Affordable housing recommendations to go before residents

  • The Riverbend School, now under construction to become a mixed senior housing project. On Sept. 20, a series of recommendations to increase affordable housing in Athol will be presented, and topics will include potential sites.  File Photo

For the Athol Daily News
Published: 9/13/2023 5:02:19 PM
Modified: 9/13/2023 5:02:18 PM

ATHOL –Next Wednesday, residents will be able to see a draft of affordable housing recommendations which followed a lengthy assessment process.

The presentation will take place at 6 p.m. on Sept. 20 at the Athol Public Library and will include suggestions for how Athol can reach the goal of having 10 percent of its housing stock be designated as ‘affordable.’

The state law Chapter 40B requires cities and towns to ensure that at least 10 percent of the housing stock qualify as affordable. It also provides what’s known as “safe harbor” to municipalities that fall below the 10 percent threshold – this applies to Athol – if they can demonstrate progress toward meeting minimum annual housing growth targets.

At the upcoming meeting, Athol Planning and Development Director Eric Smith said there will be a “focus on the draft recommendations based on the community input we had back in the May meeting.”

Housing assessment

Back in May, members of the public were invited to give their opinions on the best way to provide more affordable housing in Athol. Karen Sunnaborg, a consultant hired by the town to conduct the assessment, provided a presentation on the community’s housing needs. This looked at demographic, economic and housing characteristics in Athol, as well as trends designed to provide a better understanding of the current housing market dynamic.

Sunnaborg explained that Athol currently has 5,257 year-round housing units, 261 of which count as affordable housing—just under 5 percent of the total stock. An additional 100 units are either under construction or in the planning stages and when complete, this will push Athol’s affordable housing to 7 percent of the total stock. The units Sunnaborg referred to are those included in the Riverbend/Bigelow project, plus the 43 units included in a proposed, privately-funded downtown housing development.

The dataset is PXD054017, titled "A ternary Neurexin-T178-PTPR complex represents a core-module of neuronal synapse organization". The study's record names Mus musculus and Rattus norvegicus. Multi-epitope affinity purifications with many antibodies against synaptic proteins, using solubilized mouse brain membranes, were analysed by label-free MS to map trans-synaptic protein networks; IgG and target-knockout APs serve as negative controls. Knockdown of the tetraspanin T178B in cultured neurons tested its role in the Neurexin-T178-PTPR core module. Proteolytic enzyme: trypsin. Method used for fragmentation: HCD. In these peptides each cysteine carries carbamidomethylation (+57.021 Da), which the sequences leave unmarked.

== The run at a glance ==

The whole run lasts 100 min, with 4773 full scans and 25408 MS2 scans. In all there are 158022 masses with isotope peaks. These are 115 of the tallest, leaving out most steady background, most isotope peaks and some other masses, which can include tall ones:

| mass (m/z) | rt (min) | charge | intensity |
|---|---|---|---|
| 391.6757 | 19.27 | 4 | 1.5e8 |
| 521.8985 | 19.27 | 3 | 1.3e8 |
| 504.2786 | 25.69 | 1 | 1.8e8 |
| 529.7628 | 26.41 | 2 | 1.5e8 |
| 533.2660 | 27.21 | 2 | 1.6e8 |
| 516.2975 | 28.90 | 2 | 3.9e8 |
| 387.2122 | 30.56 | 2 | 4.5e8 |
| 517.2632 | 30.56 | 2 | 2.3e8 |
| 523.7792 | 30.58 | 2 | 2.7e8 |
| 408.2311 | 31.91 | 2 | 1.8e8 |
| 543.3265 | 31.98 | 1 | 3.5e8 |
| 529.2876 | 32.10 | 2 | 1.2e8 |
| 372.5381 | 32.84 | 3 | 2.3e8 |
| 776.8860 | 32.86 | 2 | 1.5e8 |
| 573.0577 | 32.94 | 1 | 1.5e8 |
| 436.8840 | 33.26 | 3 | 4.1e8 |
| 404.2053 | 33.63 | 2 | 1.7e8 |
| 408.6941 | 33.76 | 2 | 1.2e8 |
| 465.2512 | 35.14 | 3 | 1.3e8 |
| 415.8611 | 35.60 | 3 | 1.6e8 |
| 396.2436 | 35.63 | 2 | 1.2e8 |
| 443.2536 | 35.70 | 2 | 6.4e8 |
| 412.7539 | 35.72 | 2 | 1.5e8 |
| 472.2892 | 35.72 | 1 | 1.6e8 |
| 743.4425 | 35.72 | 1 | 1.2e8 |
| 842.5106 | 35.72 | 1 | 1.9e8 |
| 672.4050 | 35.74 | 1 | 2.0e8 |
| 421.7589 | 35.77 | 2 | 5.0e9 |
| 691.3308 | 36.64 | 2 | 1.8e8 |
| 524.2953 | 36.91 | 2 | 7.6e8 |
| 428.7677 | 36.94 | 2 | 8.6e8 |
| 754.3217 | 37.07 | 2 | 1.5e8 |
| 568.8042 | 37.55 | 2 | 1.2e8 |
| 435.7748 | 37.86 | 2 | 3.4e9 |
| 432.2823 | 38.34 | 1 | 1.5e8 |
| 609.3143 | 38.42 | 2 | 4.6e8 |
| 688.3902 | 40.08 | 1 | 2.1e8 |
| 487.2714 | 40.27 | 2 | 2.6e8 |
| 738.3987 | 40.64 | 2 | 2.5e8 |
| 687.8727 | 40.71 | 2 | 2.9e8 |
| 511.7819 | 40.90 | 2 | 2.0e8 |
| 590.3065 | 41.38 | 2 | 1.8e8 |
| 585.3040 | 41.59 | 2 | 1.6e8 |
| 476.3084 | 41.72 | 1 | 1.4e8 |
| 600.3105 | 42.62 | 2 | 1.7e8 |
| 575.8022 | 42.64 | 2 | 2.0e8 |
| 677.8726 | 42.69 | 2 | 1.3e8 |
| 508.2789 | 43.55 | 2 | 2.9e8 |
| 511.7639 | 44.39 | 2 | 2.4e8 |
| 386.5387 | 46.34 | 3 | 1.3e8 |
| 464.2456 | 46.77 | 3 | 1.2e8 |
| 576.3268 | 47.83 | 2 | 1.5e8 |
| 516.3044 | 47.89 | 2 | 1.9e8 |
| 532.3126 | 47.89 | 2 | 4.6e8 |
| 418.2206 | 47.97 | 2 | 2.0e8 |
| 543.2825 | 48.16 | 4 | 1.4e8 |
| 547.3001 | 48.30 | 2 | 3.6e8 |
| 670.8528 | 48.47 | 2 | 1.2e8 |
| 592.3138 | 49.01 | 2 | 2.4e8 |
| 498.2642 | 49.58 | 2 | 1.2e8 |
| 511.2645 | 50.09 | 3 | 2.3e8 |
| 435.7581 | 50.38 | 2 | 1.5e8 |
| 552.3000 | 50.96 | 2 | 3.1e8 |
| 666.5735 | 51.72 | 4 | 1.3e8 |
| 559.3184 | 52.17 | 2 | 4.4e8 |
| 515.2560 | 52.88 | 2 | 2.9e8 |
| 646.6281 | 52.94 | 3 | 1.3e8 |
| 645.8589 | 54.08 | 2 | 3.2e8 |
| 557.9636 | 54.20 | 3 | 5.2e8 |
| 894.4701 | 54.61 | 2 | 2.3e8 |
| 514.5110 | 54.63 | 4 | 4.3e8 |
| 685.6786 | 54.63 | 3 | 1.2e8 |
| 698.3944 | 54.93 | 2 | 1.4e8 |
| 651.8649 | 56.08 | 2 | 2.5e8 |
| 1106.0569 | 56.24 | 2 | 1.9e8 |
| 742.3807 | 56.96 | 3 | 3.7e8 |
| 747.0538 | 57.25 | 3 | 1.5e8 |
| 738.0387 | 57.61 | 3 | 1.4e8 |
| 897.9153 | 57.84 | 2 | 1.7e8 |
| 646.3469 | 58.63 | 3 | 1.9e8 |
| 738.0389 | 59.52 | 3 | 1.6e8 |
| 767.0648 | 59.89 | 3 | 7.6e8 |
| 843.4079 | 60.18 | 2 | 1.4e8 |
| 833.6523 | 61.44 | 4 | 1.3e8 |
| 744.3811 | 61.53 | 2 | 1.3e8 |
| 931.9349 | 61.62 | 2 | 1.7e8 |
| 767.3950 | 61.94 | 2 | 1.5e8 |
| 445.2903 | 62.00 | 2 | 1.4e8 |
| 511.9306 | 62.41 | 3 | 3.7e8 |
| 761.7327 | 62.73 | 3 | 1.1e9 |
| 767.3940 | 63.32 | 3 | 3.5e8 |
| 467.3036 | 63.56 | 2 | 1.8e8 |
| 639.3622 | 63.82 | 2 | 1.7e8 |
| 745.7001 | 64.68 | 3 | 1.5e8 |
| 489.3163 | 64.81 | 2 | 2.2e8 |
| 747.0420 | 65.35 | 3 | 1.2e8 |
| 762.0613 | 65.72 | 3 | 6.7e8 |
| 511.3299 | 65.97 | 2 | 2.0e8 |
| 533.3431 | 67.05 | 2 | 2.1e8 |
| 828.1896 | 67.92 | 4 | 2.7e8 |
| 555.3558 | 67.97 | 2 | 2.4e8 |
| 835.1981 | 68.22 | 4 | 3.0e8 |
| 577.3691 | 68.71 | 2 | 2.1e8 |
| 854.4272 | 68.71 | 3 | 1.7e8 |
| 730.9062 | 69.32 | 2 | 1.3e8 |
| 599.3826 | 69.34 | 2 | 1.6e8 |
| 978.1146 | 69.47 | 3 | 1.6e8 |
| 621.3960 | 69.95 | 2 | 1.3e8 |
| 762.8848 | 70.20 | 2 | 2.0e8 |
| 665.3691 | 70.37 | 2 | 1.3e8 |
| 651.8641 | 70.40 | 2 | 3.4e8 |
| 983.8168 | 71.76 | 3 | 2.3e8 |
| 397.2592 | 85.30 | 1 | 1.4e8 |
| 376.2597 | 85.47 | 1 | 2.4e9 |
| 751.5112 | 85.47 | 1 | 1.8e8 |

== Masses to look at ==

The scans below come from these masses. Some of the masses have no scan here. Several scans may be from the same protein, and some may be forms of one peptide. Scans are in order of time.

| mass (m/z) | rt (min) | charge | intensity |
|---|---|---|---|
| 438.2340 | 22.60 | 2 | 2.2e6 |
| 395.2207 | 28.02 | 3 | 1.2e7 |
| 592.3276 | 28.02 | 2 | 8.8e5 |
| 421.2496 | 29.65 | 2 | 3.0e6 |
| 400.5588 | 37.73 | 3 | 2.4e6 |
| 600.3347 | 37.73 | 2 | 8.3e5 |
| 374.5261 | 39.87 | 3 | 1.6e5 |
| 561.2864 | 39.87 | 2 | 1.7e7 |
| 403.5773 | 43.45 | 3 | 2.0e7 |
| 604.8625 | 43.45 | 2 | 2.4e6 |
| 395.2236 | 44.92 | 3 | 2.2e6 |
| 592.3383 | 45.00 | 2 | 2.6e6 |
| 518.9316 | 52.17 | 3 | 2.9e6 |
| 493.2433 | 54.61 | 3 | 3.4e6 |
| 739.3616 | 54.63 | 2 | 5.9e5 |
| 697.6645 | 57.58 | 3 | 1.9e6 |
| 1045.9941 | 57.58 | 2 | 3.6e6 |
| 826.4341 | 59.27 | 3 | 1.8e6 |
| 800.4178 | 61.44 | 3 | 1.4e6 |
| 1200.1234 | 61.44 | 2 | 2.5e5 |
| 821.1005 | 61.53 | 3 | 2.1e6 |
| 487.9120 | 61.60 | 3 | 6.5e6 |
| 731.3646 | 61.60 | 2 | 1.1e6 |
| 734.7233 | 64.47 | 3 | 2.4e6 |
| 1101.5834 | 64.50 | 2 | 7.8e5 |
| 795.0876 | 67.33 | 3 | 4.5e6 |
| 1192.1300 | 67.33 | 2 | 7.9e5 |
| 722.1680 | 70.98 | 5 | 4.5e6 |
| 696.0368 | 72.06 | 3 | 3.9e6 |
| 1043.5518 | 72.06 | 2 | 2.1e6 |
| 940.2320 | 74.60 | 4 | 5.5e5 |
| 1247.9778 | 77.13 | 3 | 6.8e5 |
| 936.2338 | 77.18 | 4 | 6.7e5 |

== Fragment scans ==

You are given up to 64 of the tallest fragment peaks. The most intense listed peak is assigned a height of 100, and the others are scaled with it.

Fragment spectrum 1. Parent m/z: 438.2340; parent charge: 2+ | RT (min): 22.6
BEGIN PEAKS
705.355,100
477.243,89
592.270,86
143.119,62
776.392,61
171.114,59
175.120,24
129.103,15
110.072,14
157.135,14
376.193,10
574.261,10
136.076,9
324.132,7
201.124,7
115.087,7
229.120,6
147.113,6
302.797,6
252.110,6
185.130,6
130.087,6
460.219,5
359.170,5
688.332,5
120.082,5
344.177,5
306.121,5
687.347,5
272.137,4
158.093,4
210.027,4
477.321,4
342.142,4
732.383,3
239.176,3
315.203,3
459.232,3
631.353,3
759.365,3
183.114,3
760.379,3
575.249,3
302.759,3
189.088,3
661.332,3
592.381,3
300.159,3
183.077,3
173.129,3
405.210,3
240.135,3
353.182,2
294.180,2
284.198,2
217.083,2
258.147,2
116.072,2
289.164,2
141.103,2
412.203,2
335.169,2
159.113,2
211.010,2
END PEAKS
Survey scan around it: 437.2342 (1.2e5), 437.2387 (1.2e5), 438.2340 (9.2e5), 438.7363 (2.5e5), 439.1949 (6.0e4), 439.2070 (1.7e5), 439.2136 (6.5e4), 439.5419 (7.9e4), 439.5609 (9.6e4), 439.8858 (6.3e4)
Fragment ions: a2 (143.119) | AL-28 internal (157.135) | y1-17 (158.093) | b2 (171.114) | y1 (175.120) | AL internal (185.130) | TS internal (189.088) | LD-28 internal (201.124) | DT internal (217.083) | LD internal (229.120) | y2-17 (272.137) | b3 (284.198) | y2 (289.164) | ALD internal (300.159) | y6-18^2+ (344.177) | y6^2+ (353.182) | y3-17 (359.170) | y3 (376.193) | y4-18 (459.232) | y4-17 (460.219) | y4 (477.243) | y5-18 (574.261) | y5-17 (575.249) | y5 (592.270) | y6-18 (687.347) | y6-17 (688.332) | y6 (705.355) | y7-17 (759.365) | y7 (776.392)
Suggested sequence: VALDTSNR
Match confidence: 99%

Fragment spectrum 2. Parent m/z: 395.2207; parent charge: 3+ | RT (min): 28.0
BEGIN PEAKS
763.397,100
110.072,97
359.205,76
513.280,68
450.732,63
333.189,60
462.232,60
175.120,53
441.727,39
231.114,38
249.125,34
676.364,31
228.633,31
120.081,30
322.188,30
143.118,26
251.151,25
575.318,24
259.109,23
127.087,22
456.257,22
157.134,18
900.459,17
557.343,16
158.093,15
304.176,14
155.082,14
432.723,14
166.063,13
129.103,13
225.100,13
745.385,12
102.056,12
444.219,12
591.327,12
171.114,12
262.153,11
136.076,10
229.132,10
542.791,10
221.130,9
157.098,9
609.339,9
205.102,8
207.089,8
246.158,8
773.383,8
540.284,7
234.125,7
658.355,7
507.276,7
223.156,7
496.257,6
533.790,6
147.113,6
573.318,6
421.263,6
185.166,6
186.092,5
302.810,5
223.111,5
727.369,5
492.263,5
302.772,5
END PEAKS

“If people can attend that (September) meeting, then they can get all of the information and offer their feedback,” Smith said. “We’ll have a draft plan and eventually that will have to go to the Selectboard and the Planning Board to get the plan approved before we can submit it to the state. So, there will be more opportunity to review it. We want to get as much input as possible before putting together that final draft.”

Smith said the final draft would also go before the Board of Planning and Community Development which, acting in an advisory capacity, would determine whether to recommend it to the Selectboard. The Selectboard, if it approves, would then submit the plan to the state Office of Housing and Livable Communities for endorsement.

Asked if town-owned properties eyed as sites for housing would remain under municipal ownership, Smith said used the Riverbend and Bigelow schools—currently being renovated to become a mixed-use senior housing project—as an example. In this case, the town does own the buildings, but the development is being overseen by NewVue Communities of Fitchburg. NewVue is putting together financing for the nearly $30 million project, which will include affordable housing and historic preservation tax breaks, grants and direct government support.

Smith said most of the properties being looked at as potential housing are currently owned by the town and “others are basically Brownfields properties that are sitting vacant and could maybe be reused for housing.”

Greg Vine can be reached at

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